The river Severn is tidal, and when the moon causes a particularly big tide, the river experiences a bore – a large amount of water moving up it at speed. They come in the spring and autumn for the greater part and are dramatic. Elvers (young eels) come up on the spring bores, and were important food for people round here.
Last night I had my first bore encounter. We walked down to the river bank at twilight and waited, not being sure when it would come. I like walking in to any kind of spiritual event, it’s more grounded than driving, and I like having time to be in a place, rather than turning up purely as a spectator for an event. As we waited, the sun went down and the owls came out – at least 2 tawnies and a barn owl. We were also treated to the efforts of the least able group of bellringers I’ve ever had the misfortune to hear, but by the time the sun set, they gave up and went home.
There wasn’t a great deal of light – some reflections from lights on nearby hills, some ‘ambient’ light reflected off clouds, thanks to Gloucester. Had there not been clouds, we would have seen the moon.
The bore began for us as a distant noise. At first I mistook it for traffic, but it was too even. My guess is that the bends in the river and the shape of the hills combine to make the sound of advancing water carry for miles ahead of the wave. Gradually, the pitch and volume increased, until we knew it had to be the bore. We could see a dark wave spanning the river and heading towards us at a pace. The roar as it swept the banks on both sides was dramatic and the energy in it tremendous. In the poor light, it felt like a huge and wild creature was racing up the river. After the main wave came several smaller ones, a sow and pigglets, I like to think. With the creature impression in mind I had images in my head of a river boar. The water level remained high, and the current loud. We could hear the boar himself roaring his way towards Gloucester for some time after he had passed us.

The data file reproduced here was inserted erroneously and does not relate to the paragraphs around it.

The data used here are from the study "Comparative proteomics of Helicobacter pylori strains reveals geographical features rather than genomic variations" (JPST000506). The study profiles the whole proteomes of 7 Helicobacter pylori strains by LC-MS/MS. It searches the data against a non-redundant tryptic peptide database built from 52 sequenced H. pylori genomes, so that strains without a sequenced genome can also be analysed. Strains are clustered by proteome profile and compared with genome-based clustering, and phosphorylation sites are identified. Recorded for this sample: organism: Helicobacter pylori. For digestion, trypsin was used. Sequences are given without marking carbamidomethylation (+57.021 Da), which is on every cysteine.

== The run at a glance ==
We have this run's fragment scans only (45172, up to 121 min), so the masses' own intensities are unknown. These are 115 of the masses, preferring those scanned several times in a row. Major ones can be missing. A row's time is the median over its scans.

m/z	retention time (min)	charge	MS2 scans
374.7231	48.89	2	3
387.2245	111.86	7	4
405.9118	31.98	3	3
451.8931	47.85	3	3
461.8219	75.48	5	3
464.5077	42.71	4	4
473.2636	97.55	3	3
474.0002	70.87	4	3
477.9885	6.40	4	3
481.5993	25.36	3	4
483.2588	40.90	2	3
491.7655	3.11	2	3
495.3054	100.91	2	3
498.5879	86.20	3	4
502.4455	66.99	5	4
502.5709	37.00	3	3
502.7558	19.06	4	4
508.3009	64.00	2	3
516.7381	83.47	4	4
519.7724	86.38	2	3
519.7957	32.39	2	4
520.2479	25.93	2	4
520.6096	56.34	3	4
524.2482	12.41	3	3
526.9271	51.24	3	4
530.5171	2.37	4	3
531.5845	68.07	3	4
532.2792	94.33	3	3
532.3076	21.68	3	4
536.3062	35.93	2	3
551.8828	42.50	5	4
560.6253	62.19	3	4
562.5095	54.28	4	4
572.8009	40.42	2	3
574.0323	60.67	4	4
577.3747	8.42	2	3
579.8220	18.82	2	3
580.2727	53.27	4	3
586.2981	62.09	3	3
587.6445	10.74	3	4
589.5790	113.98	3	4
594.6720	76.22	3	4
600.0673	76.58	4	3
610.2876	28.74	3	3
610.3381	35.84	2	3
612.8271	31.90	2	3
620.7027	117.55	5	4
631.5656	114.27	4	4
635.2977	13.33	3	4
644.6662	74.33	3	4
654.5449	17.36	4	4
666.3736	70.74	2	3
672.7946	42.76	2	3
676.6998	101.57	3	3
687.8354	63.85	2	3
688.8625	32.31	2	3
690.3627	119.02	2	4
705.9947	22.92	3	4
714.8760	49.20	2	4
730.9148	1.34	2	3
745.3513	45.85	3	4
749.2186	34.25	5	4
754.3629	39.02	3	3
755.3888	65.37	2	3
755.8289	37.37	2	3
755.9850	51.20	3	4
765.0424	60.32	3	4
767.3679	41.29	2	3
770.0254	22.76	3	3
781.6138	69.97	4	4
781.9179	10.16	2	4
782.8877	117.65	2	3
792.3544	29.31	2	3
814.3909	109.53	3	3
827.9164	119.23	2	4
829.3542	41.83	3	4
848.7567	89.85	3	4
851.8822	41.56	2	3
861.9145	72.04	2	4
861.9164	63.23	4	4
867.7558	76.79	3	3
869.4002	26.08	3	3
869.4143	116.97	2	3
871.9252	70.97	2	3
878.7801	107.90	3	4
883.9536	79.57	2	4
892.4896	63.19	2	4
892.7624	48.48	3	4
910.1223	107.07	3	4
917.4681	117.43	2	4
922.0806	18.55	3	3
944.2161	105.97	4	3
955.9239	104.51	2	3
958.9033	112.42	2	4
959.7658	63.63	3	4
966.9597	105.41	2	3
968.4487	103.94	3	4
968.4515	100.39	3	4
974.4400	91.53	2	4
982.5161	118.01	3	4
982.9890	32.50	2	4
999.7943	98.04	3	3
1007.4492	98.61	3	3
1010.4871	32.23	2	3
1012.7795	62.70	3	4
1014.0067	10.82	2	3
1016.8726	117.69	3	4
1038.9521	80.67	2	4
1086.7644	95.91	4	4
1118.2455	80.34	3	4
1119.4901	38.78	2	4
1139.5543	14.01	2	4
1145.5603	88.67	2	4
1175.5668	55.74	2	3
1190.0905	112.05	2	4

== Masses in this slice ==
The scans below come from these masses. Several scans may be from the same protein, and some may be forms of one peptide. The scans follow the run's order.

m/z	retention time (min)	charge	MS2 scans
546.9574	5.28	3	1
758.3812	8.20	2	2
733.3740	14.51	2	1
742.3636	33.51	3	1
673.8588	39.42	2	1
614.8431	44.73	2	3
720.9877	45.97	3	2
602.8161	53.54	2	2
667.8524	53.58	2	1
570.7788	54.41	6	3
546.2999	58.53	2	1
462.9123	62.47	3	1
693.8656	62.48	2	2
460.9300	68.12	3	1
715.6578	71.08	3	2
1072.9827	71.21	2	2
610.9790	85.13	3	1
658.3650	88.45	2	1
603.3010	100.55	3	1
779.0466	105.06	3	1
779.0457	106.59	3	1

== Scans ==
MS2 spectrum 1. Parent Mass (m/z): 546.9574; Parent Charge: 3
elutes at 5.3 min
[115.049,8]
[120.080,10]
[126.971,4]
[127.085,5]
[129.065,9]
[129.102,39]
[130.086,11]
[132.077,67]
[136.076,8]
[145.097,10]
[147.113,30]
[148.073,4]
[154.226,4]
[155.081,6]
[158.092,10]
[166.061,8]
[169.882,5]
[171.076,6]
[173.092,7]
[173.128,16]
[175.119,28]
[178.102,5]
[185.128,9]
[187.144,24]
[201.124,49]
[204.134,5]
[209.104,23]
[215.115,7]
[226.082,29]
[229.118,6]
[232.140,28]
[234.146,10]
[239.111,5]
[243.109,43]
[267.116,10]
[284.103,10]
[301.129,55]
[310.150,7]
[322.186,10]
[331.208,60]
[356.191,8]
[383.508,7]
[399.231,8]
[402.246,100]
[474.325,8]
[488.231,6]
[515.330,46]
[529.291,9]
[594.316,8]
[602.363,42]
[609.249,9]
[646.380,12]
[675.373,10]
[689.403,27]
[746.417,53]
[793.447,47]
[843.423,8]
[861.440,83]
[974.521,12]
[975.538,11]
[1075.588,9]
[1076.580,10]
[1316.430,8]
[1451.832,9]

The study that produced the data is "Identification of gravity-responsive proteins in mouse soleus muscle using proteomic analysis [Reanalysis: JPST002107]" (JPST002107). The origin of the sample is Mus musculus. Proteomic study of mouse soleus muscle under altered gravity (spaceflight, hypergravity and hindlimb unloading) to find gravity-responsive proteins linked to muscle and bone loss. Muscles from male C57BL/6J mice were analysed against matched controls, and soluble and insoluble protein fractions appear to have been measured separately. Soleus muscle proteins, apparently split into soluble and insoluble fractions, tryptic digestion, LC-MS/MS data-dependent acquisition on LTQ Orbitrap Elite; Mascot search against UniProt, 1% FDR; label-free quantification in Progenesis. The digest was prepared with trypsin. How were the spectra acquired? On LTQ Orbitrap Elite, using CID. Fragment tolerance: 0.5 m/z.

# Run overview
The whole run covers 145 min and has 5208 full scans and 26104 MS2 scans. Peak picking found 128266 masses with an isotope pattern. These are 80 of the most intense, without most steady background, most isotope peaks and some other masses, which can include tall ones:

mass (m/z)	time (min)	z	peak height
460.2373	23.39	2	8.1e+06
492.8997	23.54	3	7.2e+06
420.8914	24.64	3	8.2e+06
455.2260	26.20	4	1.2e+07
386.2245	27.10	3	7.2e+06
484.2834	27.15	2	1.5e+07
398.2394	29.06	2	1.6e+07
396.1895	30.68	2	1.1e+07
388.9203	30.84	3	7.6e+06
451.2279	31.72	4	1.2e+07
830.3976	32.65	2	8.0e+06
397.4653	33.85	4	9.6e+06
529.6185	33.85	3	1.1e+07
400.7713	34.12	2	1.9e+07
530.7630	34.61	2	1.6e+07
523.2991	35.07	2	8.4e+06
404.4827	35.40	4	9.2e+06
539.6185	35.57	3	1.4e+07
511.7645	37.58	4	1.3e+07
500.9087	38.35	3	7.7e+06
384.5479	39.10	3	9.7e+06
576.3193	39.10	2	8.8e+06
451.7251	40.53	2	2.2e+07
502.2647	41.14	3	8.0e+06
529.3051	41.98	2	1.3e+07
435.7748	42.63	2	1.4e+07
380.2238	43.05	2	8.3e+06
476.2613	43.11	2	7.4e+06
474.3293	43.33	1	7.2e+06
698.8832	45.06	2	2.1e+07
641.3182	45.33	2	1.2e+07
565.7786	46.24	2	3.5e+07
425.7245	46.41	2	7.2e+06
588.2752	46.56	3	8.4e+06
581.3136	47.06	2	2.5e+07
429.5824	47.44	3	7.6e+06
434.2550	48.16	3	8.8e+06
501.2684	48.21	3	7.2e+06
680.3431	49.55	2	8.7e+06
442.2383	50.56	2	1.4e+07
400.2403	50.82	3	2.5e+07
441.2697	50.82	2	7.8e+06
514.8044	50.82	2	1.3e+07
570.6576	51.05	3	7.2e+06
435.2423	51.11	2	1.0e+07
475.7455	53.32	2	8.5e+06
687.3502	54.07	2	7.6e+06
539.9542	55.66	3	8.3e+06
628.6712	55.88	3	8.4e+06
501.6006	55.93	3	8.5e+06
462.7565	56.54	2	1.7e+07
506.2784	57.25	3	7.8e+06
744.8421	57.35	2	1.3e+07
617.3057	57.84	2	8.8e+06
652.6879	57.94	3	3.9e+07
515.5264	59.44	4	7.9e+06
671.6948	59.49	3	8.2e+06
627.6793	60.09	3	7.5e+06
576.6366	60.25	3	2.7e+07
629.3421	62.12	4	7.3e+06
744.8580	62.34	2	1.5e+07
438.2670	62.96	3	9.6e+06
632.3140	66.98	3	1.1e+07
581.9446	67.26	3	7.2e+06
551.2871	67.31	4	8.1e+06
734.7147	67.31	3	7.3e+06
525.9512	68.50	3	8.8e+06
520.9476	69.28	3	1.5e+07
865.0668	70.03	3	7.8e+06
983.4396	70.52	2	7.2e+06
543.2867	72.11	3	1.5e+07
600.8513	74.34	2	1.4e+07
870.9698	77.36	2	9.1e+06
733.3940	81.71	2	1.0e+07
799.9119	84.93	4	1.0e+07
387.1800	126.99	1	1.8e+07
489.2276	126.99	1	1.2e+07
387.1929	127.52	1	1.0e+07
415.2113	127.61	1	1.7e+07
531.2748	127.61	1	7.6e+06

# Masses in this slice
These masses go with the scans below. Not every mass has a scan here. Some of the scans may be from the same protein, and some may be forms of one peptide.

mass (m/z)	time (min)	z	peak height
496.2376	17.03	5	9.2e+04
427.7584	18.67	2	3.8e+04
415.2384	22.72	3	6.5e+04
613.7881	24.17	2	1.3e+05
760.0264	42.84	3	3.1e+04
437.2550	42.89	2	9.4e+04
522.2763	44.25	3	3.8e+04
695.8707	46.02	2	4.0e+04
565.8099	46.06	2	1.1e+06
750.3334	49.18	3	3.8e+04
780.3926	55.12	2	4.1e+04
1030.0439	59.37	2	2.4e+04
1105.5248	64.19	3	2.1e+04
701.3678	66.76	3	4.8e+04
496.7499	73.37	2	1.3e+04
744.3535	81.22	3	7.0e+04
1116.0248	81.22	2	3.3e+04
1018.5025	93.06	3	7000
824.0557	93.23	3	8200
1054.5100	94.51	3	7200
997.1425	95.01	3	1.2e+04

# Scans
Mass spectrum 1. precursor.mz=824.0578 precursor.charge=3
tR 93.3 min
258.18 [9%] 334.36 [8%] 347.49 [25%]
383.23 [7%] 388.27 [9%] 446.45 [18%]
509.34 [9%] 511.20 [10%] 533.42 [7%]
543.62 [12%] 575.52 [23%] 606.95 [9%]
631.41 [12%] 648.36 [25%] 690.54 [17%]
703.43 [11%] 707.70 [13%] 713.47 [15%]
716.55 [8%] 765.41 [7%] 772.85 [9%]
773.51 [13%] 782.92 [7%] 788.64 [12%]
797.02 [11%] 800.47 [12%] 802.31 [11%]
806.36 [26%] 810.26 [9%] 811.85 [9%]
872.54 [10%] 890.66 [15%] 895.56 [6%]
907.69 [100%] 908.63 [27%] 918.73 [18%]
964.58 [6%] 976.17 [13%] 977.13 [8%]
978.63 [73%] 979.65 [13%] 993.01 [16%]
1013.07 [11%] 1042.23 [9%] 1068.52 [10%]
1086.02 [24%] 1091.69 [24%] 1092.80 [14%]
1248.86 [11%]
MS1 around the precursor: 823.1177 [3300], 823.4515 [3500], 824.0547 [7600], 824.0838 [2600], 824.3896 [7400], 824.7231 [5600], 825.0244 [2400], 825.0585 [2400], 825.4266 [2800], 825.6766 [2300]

There have been humans in this part of the world for a long time. I don’t know what my Neolithic ancestors got up to round here, but they were certainly living near the river and burying their dead up on the hills. I feel that the bores would have been a significant part of any spiritual calendar – impossible to experience that and not feel a sense of wonder. And for anyone frequenting the waters in a boat, the bore represents a big change in the life and temperament of the river. Knowing when to expect them would be vital. As they vary in timings and heights, I can imagine that divination based on the behaviour of the bore would also be a possibility.
But for me, the image of a river boar is going to stay, and that sense of something alive and full of its own intent. I know there are entirely reasonable scientific explanations, but with all uie reference to the recent blog about belief, I can also hold, for myself, the sense that something passed this way last night, bringing its magic up the river.